Suspected misuse of funds by the government investigated in Zambia

Suspicions concerning misuse of funds by the central government exacerbate the situation in Zambia. Juha Savolainen, Director of the unit responsible for cooperation between Finland and Zambia, reports on the situation.

Juha Savolainen, what is happening in Zambia?

“Questions concerning the misuse of public funds have been raised in several government sectors in Zambia. The investigations currently under way concern the education, health and social sectors. Of these, the social security sector is of particular interest for Finland, as we have provided financial support for the development of the social transfer systems in Zambia.

We are monitoring the situation with concern. Cooperation between Finland and Zambia has continued for a long time, and many signs of positive development have been seen in the country in recent years. As an example, the Zambian economy has grown by some 3 to 7 per cent annually over the last ten years.”

Did the problems come as a surprise?

”The development in Zambia has been a cause for disappointments in the last few years. The country’s political situation is dominated by a sharp juxtaposition between the government and the main opposition party, and it appears that the country is already focusing on a power struggle while preparing for the elections in 2021.

Corruption and high public debt are tell-tale signs of problems in the Zambian government.  Corruption scandals have become increasingly common and public. Leading politicians have been dismissed, or they have stepped down due to suspicions of corruption in the government.”

Are these problems relevant to the cooperation between Finland and Zambia?

“Of the current problems, the suspected misuse of funds in the social security sector has the most direct relevance to Finland. Finland supports the implementation of Zambia’s national social protection policy as part of development cooperation between the two countries. This work is funded through the Social Cash Transfer Programme and the UN’s Social Protection Programme. It has now transpired that some of the aid distributed through the Social Cash Transfer Programme has not reached households. Responsibility for implementing the programme rests with Zambia’s Ministry of Community Development and Social Welfare.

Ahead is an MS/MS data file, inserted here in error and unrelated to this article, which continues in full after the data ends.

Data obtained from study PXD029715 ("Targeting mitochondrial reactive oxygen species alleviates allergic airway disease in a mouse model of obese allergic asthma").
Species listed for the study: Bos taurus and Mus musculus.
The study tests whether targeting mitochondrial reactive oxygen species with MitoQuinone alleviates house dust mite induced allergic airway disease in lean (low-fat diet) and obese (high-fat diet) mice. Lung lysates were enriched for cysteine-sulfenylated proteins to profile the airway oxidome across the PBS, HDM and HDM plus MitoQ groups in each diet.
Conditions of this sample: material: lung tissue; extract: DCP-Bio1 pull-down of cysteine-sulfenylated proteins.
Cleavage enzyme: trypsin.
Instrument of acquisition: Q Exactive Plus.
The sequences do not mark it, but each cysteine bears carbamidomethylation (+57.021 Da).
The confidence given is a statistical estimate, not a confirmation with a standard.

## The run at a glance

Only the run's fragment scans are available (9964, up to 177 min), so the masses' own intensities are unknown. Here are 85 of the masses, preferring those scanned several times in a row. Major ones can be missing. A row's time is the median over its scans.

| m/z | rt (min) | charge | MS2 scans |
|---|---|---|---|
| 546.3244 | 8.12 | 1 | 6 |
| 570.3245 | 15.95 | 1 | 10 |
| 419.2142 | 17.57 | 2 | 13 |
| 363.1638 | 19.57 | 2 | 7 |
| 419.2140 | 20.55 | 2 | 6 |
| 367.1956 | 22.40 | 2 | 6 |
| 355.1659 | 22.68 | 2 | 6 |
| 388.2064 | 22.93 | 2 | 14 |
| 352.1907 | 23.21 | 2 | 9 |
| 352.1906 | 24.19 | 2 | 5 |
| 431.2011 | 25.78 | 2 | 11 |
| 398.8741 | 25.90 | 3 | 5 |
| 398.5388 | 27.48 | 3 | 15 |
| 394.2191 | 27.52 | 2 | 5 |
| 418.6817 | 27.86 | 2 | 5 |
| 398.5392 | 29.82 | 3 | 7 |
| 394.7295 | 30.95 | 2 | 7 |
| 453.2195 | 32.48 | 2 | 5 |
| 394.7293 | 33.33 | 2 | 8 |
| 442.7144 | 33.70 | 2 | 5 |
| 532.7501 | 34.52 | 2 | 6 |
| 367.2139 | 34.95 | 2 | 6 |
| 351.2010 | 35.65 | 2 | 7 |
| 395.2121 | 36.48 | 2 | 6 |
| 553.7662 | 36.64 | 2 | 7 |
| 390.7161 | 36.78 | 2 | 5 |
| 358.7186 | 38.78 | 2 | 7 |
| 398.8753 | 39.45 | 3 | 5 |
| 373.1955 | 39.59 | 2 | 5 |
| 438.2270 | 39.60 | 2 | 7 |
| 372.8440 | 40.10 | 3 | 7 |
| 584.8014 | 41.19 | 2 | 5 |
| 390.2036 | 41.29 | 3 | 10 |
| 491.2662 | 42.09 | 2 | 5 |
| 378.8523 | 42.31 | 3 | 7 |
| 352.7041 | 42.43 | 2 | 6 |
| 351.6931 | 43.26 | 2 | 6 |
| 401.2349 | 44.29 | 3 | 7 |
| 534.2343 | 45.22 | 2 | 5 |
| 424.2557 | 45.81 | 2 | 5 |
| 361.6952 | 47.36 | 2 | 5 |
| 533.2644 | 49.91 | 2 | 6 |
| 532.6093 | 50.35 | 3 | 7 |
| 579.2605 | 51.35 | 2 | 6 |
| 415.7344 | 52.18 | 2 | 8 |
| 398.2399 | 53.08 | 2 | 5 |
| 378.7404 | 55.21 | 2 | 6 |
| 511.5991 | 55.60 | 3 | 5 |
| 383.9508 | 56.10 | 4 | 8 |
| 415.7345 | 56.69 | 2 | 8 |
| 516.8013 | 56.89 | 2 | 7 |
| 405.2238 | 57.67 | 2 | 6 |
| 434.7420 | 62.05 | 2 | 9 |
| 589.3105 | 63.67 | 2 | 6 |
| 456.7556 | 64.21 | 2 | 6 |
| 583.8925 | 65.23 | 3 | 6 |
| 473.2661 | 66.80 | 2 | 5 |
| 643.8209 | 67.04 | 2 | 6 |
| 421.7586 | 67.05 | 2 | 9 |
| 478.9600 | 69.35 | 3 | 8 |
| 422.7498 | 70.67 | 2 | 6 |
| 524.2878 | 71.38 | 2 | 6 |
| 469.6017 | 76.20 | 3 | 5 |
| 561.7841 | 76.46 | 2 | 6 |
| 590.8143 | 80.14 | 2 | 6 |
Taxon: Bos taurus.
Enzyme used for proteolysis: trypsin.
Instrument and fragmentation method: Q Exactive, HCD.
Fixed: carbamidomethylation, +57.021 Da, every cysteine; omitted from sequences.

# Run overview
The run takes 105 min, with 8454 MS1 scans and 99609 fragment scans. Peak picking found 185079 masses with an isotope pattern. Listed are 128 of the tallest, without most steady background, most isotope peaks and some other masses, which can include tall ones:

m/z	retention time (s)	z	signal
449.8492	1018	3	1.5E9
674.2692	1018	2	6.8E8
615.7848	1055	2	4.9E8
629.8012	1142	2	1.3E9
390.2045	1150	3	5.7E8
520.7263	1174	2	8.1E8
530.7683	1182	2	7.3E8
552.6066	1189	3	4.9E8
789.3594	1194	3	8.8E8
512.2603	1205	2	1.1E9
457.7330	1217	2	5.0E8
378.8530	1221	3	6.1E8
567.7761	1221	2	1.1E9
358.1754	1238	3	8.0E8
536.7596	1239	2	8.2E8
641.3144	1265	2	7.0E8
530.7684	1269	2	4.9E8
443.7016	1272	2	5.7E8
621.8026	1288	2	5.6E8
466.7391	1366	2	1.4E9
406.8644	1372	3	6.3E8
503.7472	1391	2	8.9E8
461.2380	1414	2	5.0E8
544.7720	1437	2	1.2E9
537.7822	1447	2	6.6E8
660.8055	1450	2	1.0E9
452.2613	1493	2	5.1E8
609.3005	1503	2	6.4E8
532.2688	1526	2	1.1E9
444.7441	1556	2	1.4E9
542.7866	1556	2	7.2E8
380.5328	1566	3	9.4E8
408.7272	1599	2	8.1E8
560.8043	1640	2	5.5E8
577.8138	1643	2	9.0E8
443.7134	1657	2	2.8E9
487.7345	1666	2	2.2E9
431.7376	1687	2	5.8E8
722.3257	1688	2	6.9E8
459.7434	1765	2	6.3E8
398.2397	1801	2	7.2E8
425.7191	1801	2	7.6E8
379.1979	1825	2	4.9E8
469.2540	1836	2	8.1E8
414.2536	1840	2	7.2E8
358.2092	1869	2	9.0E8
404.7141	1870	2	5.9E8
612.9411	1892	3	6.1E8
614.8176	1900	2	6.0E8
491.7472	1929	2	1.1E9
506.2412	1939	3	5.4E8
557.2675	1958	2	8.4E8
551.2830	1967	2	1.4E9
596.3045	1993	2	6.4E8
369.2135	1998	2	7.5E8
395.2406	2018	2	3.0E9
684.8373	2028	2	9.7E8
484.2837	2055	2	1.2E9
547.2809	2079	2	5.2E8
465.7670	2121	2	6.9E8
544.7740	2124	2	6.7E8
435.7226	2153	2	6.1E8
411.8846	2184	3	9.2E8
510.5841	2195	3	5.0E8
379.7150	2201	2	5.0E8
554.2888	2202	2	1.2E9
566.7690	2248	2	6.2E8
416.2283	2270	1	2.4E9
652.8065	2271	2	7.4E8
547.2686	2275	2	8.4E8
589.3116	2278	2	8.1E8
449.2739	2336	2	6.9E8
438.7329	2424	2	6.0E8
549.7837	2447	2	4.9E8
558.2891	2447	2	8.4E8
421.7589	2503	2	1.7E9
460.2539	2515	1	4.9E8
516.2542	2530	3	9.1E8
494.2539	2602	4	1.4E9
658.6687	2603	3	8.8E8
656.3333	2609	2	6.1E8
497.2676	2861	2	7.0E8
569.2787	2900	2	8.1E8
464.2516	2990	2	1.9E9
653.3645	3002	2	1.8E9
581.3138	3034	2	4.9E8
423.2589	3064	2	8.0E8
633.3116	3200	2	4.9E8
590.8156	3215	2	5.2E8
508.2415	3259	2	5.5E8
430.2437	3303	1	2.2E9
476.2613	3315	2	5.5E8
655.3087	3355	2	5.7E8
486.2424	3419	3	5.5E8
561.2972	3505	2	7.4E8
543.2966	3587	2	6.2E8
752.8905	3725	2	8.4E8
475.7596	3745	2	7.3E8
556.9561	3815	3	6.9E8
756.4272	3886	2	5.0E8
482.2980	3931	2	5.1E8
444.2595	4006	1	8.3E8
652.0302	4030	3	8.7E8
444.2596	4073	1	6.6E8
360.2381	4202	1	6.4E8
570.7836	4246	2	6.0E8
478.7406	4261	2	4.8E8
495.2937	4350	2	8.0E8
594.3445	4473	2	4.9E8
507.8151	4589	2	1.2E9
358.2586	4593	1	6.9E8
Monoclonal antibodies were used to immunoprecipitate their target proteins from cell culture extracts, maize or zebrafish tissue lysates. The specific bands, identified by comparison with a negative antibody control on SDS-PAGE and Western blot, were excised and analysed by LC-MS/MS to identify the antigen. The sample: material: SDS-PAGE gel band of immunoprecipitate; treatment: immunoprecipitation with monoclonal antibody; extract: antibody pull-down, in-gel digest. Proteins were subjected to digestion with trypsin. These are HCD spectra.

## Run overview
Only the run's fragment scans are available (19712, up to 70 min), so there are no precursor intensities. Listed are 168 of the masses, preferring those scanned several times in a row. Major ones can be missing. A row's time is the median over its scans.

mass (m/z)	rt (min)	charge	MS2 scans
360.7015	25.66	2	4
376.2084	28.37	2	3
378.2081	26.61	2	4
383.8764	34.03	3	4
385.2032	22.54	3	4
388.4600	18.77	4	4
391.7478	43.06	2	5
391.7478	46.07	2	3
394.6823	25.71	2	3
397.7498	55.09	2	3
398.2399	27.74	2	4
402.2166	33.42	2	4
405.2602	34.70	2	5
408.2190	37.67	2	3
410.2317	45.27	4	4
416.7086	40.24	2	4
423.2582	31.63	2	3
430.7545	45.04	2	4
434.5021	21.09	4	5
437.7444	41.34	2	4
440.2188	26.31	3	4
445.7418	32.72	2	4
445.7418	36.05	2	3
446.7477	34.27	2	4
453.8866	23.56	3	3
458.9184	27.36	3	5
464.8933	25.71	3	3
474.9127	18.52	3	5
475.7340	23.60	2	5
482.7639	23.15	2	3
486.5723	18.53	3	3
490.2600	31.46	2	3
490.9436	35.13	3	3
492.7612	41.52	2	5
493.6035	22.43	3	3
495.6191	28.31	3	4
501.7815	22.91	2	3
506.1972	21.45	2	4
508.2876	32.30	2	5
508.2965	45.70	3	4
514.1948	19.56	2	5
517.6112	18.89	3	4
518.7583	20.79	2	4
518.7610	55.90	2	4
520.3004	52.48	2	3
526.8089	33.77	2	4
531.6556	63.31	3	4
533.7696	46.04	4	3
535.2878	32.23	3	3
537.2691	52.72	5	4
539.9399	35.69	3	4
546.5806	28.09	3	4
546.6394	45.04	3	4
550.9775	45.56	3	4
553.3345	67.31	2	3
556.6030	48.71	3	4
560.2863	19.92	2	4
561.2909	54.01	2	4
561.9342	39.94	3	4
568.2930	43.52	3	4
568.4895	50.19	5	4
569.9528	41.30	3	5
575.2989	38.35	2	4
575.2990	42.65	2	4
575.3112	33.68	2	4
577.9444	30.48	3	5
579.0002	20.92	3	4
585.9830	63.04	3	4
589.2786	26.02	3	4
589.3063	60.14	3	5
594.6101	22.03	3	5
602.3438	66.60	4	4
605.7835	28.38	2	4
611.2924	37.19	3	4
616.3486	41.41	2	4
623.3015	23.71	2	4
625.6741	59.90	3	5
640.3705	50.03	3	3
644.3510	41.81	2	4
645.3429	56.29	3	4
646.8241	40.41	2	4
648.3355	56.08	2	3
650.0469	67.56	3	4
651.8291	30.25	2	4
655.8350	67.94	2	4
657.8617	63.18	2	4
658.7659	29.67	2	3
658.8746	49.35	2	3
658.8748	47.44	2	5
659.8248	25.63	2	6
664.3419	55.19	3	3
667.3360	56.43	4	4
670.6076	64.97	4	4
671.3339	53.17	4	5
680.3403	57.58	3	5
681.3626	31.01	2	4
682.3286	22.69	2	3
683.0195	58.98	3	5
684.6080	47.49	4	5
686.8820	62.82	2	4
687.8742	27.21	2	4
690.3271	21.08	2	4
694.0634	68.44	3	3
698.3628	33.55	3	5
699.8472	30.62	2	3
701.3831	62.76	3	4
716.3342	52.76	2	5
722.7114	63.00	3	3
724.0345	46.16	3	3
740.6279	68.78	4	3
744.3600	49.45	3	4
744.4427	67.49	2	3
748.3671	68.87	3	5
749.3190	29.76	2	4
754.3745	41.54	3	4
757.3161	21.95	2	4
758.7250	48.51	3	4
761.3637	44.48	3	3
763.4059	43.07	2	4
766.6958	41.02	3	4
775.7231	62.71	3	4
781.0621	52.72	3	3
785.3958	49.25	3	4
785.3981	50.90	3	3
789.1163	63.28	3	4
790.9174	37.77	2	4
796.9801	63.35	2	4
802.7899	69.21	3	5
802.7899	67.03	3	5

In a broader context, problems of this type and a more difficult operating environment will naturally also affect our other work and our possibilities of collaborating with the Zambian government.”

What will Finland do now? 

“Finland has suspended its aid to the Social Protection Programme and announced that funds paid earlier must not be used for the programme’s needs. The suspicion and the amounts involved are being investigated in cooperation with Sweden, Ireland and the United Kingdom. The responsibility for investigating any actual offences belongs to the competent Zambian authorities, and Finland will support their work.

Support from Finland has been paid into the same basket as aid from other donor countries and also Zambian budget funding. Zambia has contributed two thirds of the programme's costs. ”

Does this suspicion mean that all the aid money has been squandered?

“No, it does not. The aid has succeeded in strengthening the social protection of the poorest households in Zambia. The programme has benefitted the poorest and most vulnerable households in the country, especially women and girls.

This programme, which has continued for some four years, has reduced poverty in its target areas. Direct transfers of approximately EUR 10 in value have been directed at selected deprived families. Social protection helps people get through the toughest times when they lose their jobs or their crops fail. Aid has been given to the weakest, poorest and most excluded people with an urgent need for safety networks.”

Problems associated with the aid programme for farmers were also uncovered earlier. What is the situation of this investigation now?

“As agreed, the Zambia National Farmers’ Union returned the first instalment of funds found to be misused in the spring. At the moment, a schedule on which it could manage the rest of the repayments is being discussed.”

Will this situation have wider impacts on continued cooperation between Finland and Zambia?

“In cooperation talks last year, Finland and Zambia agreed that bilateral development cooperation will be phased out and the relationship between the two countries will be developed in a more multilateral direction. In other words, traditional development cooperation will be replaced with other types of collaboration, mainly commercial.

During a transition period, Finland will continue to support private sector development in Zambia. This will lay the foundation for more extensive economic cooperation in the future. Support for private sector development will not be channelled through the systems of the Zambian government.”